Today is Black Friday which will extend over the weekend, though some larger chains have had it running all week.
Hubby read an interesting little snippet about anticipated queues that didn’t materialise, which reminded me a little of the Boxing Day Sales that didn’t happen.
IMHO we are fast approaching another Boom and Bust scenario here in the UK.
We are reading about good sales and how much people are spending, but if the truth be told, are they actually spending real money?
A couple of posts ago I mentioned how deeply I was in debt when Hubby and I first met.
Part of it was of my own doing, but the ease of getting my hands on fictitious money was frightening.
It was a doddle to walk into any store chain and obtain one of their credit cards.
Practically everywhere was doing them, and with an immediate minimum limit of £500 to £1000, it was no wonder so many were taking advantage in order to purchase that ‘special outfit’, or latest TV, furniture for the home and with interest free offers on vehicles, new cars became common place on the streets.
Getting access to the money was easy, but paying it back a nightmare.
But you know what made it worse?
The greed of the Finance Houses and Banking Institutions.
Banks make their money out of debt. Charges and fees vary depending on whatever service is required, but at the end of the day, borrowing money you do not have is costly.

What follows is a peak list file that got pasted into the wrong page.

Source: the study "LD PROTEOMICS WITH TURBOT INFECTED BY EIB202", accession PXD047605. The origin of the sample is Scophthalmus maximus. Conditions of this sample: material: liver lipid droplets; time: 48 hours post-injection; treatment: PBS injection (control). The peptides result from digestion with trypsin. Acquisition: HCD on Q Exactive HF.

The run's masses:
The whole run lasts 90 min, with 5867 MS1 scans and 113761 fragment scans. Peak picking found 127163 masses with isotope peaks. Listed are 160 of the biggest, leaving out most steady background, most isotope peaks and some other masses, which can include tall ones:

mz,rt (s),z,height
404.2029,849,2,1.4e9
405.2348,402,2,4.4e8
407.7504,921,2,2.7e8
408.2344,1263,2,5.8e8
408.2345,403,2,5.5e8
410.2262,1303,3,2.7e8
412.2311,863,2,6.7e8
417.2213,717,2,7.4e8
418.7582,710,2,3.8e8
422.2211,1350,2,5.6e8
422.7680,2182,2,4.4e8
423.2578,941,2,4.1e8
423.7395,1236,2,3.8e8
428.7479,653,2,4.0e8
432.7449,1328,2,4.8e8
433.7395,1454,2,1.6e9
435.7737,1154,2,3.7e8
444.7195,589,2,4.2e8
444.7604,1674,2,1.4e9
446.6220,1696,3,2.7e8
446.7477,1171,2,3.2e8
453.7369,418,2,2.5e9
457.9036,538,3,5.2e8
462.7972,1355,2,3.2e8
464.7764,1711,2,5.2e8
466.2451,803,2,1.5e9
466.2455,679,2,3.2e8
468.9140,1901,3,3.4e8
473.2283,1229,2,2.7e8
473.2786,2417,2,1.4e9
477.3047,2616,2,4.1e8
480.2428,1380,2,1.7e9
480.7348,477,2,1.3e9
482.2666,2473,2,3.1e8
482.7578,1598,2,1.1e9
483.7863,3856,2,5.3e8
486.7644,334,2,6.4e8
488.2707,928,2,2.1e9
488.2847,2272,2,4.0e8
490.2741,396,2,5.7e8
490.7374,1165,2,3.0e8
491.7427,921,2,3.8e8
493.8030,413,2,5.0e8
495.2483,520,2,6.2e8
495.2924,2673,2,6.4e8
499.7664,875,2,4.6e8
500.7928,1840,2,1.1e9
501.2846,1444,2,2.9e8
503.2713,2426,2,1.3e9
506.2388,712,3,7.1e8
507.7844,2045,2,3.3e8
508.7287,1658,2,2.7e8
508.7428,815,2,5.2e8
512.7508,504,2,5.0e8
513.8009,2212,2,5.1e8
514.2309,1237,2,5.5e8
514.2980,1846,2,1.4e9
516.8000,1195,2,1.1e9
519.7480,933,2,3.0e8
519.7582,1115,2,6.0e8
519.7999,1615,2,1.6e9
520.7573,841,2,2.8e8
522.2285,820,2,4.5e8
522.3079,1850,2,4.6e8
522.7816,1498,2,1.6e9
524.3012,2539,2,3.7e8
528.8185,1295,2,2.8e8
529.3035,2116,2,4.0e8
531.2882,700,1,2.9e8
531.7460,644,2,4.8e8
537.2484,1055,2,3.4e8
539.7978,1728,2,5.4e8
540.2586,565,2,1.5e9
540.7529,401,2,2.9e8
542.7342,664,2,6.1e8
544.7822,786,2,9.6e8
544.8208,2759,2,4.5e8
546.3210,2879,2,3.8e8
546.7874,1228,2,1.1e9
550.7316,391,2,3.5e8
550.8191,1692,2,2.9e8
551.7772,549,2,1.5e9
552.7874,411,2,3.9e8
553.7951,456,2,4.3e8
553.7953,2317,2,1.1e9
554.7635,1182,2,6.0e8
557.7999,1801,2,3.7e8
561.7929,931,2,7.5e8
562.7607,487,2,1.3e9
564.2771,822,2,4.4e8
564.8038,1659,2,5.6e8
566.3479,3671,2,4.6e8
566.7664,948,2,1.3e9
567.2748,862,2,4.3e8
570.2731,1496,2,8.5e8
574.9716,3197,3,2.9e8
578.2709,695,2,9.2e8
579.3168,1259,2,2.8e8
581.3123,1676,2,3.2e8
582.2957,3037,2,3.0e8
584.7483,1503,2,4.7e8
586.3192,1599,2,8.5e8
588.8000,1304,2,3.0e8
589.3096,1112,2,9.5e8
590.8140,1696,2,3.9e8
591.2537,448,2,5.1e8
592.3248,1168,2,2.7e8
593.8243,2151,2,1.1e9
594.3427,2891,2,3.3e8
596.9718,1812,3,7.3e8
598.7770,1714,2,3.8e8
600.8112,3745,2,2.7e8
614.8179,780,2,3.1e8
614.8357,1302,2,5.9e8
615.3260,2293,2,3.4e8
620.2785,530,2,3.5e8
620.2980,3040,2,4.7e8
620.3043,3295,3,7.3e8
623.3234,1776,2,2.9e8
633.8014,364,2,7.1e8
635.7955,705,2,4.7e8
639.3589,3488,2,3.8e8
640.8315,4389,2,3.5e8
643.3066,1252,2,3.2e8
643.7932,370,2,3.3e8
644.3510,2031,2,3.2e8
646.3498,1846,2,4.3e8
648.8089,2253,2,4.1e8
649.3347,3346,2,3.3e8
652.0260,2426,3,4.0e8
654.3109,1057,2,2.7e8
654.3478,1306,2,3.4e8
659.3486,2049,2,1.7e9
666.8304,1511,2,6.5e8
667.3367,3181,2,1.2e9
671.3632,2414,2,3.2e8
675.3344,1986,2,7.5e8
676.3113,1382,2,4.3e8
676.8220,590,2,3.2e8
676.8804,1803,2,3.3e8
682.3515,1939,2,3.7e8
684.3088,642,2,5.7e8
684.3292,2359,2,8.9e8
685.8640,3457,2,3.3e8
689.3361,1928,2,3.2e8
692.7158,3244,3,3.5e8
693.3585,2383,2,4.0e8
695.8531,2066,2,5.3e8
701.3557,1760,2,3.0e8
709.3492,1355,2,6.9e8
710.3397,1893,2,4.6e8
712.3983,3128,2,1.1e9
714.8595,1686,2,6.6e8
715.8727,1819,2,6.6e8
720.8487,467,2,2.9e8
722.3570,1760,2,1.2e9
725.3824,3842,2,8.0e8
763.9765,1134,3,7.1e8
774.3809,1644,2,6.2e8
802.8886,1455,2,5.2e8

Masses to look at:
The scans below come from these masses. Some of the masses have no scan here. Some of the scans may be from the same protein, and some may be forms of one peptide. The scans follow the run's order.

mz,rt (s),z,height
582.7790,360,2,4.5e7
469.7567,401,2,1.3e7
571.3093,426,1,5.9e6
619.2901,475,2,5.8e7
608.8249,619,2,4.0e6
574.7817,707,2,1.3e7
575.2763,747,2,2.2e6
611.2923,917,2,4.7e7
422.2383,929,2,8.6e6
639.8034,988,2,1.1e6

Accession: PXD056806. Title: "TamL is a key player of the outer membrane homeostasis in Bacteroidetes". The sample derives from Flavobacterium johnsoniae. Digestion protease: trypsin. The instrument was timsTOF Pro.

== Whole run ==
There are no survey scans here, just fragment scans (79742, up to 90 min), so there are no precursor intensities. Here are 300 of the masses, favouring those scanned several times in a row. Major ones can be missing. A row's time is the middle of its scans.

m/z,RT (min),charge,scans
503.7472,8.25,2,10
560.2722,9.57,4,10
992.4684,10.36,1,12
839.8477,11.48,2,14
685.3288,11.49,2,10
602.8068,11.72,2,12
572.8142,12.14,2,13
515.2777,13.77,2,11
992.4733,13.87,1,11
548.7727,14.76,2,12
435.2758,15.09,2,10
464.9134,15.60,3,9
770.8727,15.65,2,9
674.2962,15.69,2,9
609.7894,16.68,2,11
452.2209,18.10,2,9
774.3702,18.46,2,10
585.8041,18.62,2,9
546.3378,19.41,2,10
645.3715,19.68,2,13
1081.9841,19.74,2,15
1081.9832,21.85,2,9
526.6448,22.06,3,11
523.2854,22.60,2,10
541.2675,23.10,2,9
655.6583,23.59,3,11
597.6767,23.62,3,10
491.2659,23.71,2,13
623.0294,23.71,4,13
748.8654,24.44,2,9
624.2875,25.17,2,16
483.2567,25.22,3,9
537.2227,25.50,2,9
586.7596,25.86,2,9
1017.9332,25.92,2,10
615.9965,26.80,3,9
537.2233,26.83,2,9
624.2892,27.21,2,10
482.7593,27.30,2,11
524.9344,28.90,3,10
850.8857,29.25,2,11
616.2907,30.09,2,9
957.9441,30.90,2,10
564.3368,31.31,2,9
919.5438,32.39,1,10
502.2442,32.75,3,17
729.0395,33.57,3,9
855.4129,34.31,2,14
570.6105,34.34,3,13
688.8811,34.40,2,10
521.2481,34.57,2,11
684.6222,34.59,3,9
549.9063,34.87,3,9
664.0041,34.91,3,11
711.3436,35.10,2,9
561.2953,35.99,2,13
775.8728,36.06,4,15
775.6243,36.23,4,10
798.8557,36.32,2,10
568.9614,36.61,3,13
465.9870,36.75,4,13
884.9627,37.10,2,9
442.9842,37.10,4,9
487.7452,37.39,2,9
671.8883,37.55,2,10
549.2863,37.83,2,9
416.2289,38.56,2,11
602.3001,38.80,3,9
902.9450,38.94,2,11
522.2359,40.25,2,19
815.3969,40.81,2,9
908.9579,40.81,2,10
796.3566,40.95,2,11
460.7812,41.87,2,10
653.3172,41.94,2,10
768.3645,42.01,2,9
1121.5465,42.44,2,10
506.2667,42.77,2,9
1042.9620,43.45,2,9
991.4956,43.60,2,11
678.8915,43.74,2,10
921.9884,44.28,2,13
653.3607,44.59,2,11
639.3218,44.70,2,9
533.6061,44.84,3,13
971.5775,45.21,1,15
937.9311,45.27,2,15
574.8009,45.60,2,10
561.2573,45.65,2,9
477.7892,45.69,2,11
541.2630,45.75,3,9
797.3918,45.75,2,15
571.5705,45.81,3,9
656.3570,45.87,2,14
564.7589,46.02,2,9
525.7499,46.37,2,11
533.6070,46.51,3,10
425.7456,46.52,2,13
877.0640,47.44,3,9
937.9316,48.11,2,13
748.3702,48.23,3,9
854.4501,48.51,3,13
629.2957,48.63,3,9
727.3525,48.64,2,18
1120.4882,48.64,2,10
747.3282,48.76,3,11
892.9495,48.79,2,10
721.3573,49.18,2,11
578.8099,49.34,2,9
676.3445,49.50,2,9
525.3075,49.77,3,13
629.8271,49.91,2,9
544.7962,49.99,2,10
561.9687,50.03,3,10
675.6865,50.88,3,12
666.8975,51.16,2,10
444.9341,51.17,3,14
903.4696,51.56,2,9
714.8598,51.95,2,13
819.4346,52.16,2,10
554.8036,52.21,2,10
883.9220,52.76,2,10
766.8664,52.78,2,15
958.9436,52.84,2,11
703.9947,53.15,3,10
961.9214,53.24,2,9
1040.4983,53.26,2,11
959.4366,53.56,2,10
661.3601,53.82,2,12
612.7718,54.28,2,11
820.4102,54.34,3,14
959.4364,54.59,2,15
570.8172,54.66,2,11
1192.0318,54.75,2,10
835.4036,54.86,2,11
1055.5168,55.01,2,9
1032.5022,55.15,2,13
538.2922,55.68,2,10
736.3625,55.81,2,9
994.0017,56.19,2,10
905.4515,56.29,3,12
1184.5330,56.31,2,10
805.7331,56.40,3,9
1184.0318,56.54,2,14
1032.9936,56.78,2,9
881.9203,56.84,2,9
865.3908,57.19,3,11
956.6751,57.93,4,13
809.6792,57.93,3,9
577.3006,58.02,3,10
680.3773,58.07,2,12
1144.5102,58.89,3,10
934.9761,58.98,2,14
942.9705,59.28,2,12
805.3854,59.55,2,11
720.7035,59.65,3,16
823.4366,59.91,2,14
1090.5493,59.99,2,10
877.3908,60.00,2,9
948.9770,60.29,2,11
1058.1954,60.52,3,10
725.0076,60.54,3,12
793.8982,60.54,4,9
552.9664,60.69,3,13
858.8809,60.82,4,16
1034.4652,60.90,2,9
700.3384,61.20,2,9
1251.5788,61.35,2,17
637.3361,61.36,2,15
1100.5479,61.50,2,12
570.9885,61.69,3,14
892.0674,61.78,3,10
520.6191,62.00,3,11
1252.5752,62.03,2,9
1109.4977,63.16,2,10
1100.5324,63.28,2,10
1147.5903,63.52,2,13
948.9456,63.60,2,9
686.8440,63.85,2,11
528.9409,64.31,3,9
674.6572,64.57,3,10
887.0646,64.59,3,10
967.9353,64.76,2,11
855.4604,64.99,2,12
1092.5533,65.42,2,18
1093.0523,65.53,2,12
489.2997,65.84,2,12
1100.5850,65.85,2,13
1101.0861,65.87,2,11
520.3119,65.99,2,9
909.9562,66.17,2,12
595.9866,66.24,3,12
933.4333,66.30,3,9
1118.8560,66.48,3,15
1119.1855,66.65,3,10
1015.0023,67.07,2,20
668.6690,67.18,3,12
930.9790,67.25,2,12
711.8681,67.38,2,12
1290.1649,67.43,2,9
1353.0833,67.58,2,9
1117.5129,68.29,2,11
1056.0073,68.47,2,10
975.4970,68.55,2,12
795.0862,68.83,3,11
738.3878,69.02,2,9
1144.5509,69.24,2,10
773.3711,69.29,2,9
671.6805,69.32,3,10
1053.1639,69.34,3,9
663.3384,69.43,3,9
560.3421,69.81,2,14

Whilst you are wallowing in sleep depriving misery trying to work out how to put the next meal on the table, clothe your kids or keep warm, the banking chiefs are clapping their hands in glee at the prospect of high bonuses and profit-sharing.
Interest free loans have conditions, some insomuch as your interest free period may be for say, three years, but at the end of that three years, you may not own the item you have purchased as a single LARGE final payment is called for. A payment you probably don’t have.
Car companies can get round this by offering you an upgrade on similar terms, taking into account what you have already paid as a ‘deposit’ when really all they are offering you is a lifetime of permanent debt with the bone of a new car every three years whilst they cash in on commission for the sale. That may suit a lot of people, but you never own the vehicle outright, and your terms are really no better than a lease agreement.
My own downfall was my credit cards, when I had them.
I had a limit of £5000 on three different cards, all of which were close to maxing out when the banks concerned helped me out by increasing my limit.
It was all very nice to suddenly have extra spending power, but I couldn’t afford to repay what I already owed, let alone anything else.
Debt is a downward spiral.
It can be a godsend if you can control it, use a credit card as a cash flow tool and repay the full balance every month so that no interest can be applied.
Saving money for a rainy day at the moment is futile in respect of the pathetic interest rates savers are offered. Our bank has just reduced their rates for the third time in twelve months, and we will now get just £1 per thousand saved per annum. Yet it’s depositors’ money that gives the banks some of their lending power!
It’s not worth the bother, so after all your expenses are met (rent/mortgage, local taxes, utility bills, house expenses, car running expenses, food, etc) enjoy your spare ‘mad money’ if you can rather than borrow. Make it work for you, not cripple you and make someone else rich at your continued expense.